SPECT imaging of the brain was performed using a three-headed rotating gamma camera with fan beam colli- mators (Toshiba, Tustin, Calif, GCA 9300 A camera and GMS550U computer) . Energy resolution with this system is 9% at full width half-maximum. SPECT data were obtained in a 256 X 256 matrix at 4° intervals in a 120° arc for each camera head with 60 seconds of acquisition per angle. Energy peaking for each isotope was performed by centering a 10% window around the Tc-99m energy peak and slightly offsetting a 10% window at 161 keV just above the 1-123 peak of 159 ke V. Image acquisitions were made simultaneously with each energy channel open.

    After acquisition but before reconstruction , the projec- tion data were fan-beam and uniformity corrected. Images were then reconstructed by filtered back projection after preprocessing with an eighth-order Butterworth filter with a cutoff frequency of 0.11 cycles per pixel for the Tc-99m HMPAO image set and a 0 .09 cycles per pixel for the 1-123 IMP image set. A Shepp-Logan emission CT filter was then applied. Attenuation correction was not made, because the manufacturer states that it is unnecessary when using fan- beam collimators. Images were reconstructed in the trans- axial plane with an angle parallel to the orbitomeatal line. This angle was set at the time of acquisition by aligning external landmarks on the patient's head with a laser beam from the Toshiba 9300 camera. Coronal and sagittal image sets were generated from the transaxial image set. Images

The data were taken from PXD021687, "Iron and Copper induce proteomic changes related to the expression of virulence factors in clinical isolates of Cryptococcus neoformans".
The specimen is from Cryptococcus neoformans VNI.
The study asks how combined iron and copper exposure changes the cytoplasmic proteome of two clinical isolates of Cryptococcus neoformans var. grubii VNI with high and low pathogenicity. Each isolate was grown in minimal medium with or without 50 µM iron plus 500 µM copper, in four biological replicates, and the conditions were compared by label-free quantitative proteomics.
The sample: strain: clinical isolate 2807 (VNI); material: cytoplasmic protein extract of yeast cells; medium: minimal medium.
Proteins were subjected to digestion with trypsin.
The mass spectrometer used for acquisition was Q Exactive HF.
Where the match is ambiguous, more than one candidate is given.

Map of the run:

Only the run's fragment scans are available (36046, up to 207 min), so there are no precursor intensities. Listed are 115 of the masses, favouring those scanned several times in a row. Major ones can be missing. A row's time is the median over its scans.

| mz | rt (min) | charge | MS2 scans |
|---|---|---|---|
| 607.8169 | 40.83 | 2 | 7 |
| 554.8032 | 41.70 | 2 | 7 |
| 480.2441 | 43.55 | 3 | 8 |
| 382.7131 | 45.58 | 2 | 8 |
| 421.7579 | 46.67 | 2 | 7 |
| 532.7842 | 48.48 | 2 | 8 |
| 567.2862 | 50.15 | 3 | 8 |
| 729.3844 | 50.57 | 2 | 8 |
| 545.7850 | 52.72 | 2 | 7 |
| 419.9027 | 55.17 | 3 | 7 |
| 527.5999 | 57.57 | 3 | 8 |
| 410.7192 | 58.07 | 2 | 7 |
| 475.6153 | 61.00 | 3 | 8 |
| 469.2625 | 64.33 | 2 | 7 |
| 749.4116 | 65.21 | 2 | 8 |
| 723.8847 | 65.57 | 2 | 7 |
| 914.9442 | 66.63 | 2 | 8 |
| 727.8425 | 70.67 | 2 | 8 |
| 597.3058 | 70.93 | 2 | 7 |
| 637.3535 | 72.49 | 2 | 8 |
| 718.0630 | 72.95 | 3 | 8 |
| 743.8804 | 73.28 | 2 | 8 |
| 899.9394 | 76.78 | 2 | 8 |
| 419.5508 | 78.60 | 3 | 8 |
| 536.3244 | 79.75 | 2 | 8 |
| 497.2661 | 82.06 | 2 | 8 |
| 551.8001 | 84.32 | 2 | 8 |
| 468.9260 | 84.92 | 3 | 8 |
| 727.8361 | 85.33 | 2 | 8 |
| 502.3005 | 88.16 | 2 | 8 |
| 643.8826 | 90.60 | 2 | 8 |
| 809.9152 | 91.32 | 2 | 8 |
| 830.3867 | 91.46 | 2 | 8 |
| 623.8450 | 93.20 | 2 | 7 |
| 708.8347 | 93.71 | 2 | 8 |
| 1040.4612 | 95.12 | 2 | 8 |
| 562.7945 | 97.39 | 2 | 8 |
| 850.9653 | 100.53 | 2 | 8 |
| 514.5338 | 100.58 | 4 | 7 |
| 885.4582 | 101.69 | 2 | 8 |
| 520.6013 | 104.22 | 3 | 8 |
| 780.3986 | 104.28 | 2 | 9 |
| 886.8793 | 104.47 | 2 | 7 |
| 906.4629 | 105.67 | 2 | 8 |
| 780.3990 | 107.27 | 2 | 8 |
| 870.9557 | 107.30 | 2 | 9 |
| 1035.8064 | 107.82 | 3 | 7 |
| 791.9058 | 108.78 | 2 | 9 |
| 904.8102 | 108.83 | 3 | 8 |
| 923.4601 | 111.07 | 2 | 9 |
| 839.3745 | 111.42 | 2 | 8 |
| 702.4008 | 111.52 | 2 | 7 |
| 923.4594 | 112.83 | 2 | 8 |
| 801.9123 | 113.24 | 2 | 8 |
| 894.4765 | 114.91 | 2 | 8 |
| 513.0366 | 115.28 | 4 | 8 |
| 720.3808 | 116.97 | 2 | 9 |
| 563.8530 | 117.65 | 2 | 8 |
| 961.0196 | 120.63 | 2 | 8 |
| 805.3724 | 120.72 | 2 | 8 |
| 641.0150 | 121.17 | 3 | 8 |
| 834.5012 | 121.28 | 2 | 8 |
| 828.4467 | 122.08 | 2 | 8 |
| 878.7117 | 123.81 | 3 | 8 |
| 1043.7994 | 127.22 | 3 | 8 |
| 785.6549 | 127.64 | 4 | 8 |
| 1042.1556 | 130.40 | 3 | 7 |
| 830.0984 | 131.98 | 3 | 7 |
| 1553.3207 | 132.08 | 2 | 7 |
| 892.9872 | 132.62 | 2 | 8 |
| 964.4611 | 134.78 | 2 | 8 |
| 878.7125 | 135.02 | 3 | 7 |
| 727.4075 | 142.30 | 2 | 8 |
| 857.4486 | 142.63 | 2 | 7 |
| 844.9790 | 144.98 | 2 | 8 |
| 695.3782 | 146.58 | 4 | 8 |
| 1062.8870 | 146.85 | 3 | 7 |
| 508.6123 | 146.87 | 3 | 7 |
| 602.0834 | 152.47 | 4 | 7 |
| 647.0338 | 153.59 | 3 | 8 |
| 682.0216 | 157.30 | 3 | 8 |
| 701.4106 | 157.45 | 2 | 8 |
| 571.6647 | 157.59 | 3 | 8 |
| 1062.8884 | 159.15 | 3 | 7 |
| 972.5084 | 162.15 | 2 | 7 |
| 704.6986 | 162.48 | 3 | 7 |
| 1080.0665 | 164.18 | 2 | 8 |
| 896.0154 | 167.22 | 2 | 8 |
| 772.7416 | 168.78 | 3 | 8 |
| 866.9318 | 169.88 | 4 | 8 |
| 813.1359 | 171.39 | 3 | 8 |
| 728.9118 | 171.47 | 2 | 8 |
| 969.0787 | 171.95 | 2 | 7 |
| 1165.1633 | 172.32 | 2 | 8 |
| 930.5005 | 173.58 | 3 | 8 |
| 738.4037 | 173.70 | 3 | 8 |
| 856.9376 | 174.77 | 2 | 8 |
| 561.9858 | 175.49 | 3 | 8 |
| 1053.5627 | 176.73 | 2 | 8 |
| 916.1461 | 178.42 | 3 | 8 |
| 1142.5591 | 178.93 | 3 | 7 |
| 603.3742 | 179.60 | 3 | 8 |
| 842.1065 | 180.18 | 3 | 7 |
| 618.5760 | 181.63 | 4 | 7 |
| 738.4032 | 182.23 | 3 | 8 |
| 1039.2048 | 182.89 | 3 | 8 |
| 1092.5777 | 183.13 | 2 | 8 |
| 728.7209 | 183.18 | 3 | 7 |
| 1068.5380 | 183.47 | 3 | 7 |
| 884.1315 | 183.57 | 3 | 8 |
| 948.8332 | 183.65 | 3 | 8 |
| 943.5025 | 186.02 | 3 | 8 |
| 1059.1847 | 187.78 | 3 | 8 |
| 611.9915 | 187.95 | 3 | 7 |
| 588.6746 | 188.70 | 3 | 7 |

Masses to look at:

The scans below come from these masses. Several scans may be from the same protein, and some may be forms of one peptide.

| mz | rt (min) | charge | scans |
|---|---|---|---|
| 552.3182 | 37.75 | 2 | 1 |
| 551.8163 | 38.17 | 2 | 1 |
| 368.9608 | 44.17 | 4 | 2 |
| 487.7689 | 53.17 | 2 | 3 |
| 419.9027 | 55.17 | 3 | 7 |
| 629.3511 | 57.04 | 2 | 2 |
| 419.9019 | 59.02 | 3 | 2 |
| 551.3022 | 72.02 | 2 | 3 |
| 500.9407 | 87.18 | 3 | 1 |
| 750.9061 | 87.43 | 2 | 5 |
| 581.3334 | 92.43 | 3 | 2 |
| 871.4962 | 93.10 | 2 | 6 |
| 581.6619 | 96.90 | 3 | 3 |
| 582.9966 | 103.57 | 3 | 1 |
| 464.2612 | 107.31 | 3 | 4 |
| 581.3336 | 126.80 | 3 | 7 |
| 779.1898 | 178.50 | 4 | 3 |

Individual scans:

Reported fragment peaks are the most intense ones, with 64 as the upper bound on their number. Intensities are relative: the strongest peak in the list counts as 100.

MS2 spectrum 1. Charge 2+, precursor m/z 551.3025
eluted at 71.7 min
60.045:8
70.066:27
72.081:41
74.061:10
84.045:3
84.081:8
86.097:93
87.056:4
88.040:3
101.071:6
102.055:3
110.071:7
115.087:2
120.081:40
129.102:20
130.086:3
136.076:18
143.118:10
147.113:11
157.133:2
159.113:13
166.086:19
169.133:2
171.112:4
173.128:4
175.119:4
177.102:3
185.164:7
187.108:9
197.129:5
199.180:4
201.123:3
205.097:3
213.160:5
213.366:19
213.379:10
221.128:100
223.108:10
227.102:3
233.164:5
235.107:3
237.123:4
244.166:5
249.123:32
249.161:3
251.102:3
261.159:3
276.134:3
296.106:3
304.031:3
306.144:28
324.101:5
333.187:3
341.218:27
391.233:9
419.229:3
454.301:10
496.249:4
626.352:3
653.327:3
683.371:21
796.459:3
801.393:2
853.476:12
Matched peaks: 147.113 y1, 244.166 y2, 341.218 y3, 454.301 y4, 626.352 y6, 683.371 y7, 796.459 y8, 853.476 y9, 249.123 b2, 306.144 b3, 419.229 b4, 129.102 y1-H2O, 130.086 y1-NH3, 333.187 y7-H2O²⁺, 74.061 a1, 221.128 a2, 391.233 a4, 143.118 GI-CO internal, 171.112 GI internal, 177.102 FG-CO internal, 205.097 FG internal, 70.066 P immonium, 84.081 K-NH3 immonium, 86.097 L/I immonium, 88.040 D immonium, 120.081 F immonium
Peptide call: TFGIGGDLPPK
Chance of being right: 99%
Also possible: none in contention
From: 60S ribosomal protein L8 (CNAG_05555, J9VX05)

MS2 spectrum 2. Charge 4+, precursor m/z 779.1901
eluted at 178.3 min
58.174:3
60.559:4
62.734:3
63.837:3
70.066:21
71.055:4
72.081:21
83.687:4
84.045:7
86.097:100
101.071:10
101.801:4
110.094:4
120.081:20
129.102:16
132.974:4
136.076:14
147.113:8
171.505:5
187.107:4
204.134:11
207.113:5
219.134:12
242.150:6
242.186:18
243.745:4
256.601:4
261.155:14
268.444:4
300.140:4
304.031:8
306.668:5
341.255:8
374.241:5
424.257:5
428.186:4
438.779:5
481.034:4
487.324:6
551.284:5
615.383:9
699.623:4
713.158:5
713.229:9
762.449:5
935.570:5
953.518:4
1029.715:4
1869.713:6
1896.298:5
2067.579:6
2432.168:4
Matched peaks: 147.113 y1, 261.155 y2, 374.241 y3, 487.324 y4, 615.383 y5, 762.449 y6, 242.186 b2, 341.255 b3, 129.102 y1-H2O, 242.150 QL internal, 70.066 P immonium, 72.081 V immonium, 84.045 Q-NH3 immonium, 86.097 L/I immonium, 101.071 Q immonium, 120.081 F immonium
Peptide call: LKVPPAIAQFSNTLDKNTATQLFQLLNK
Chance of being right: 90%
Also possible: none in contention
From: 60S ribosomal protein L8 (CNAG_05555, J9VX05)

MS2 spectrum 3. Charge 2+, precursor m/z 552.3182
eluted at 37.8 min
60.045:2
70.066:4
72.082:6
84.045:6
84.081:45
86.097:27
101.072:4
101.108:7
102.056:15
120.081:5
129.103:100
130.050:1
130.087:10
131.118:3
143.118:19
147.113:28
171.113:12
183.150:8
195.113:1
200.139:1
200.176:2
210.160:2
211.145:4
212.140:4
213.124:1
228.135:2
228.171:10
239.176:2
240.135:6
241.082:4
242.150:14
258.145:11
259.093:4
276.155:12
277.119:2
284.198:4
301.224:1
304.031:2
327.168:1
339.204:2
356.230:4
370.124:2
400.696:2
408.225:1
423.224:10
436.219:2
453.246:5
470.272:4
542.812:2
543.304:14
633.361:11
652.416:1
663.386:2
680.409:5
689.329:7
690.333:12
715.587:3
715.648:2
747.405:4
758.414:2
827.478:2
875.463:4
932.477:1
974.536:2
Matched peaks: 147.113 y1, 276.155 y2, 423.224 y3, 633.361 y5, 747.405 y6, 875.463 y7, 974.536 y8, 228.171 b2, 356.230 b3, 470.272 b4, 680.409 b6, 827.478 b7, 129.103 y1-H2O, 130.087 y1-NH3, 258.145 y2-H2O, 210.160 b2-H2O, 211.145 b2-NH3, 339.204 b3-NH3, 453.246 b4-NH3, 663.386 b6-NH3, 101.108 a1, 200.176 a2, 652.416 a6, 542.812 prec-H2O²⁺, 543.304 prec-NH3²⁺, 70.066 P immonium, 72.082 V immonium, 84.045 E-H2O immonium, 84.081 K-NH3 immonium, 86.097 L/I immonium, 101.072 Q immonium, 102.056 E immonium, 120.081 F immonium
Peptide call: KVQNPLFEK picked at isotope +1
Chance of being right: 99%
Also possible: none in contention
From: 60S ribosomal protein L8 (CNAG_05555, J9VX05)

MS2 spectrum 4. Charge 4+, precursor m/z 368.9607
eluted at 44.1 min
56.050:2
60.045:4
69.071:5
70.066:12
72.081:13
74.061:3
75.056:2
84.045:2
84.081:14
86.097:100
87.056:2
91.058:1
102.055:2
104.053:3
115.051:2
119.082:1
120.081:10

AJNR: 15, January 1994

    were displayed at a thickness of 4 pixels (~7 mm in this system). All image sets were examined visually .

    Calculation of Count Contamination between Windows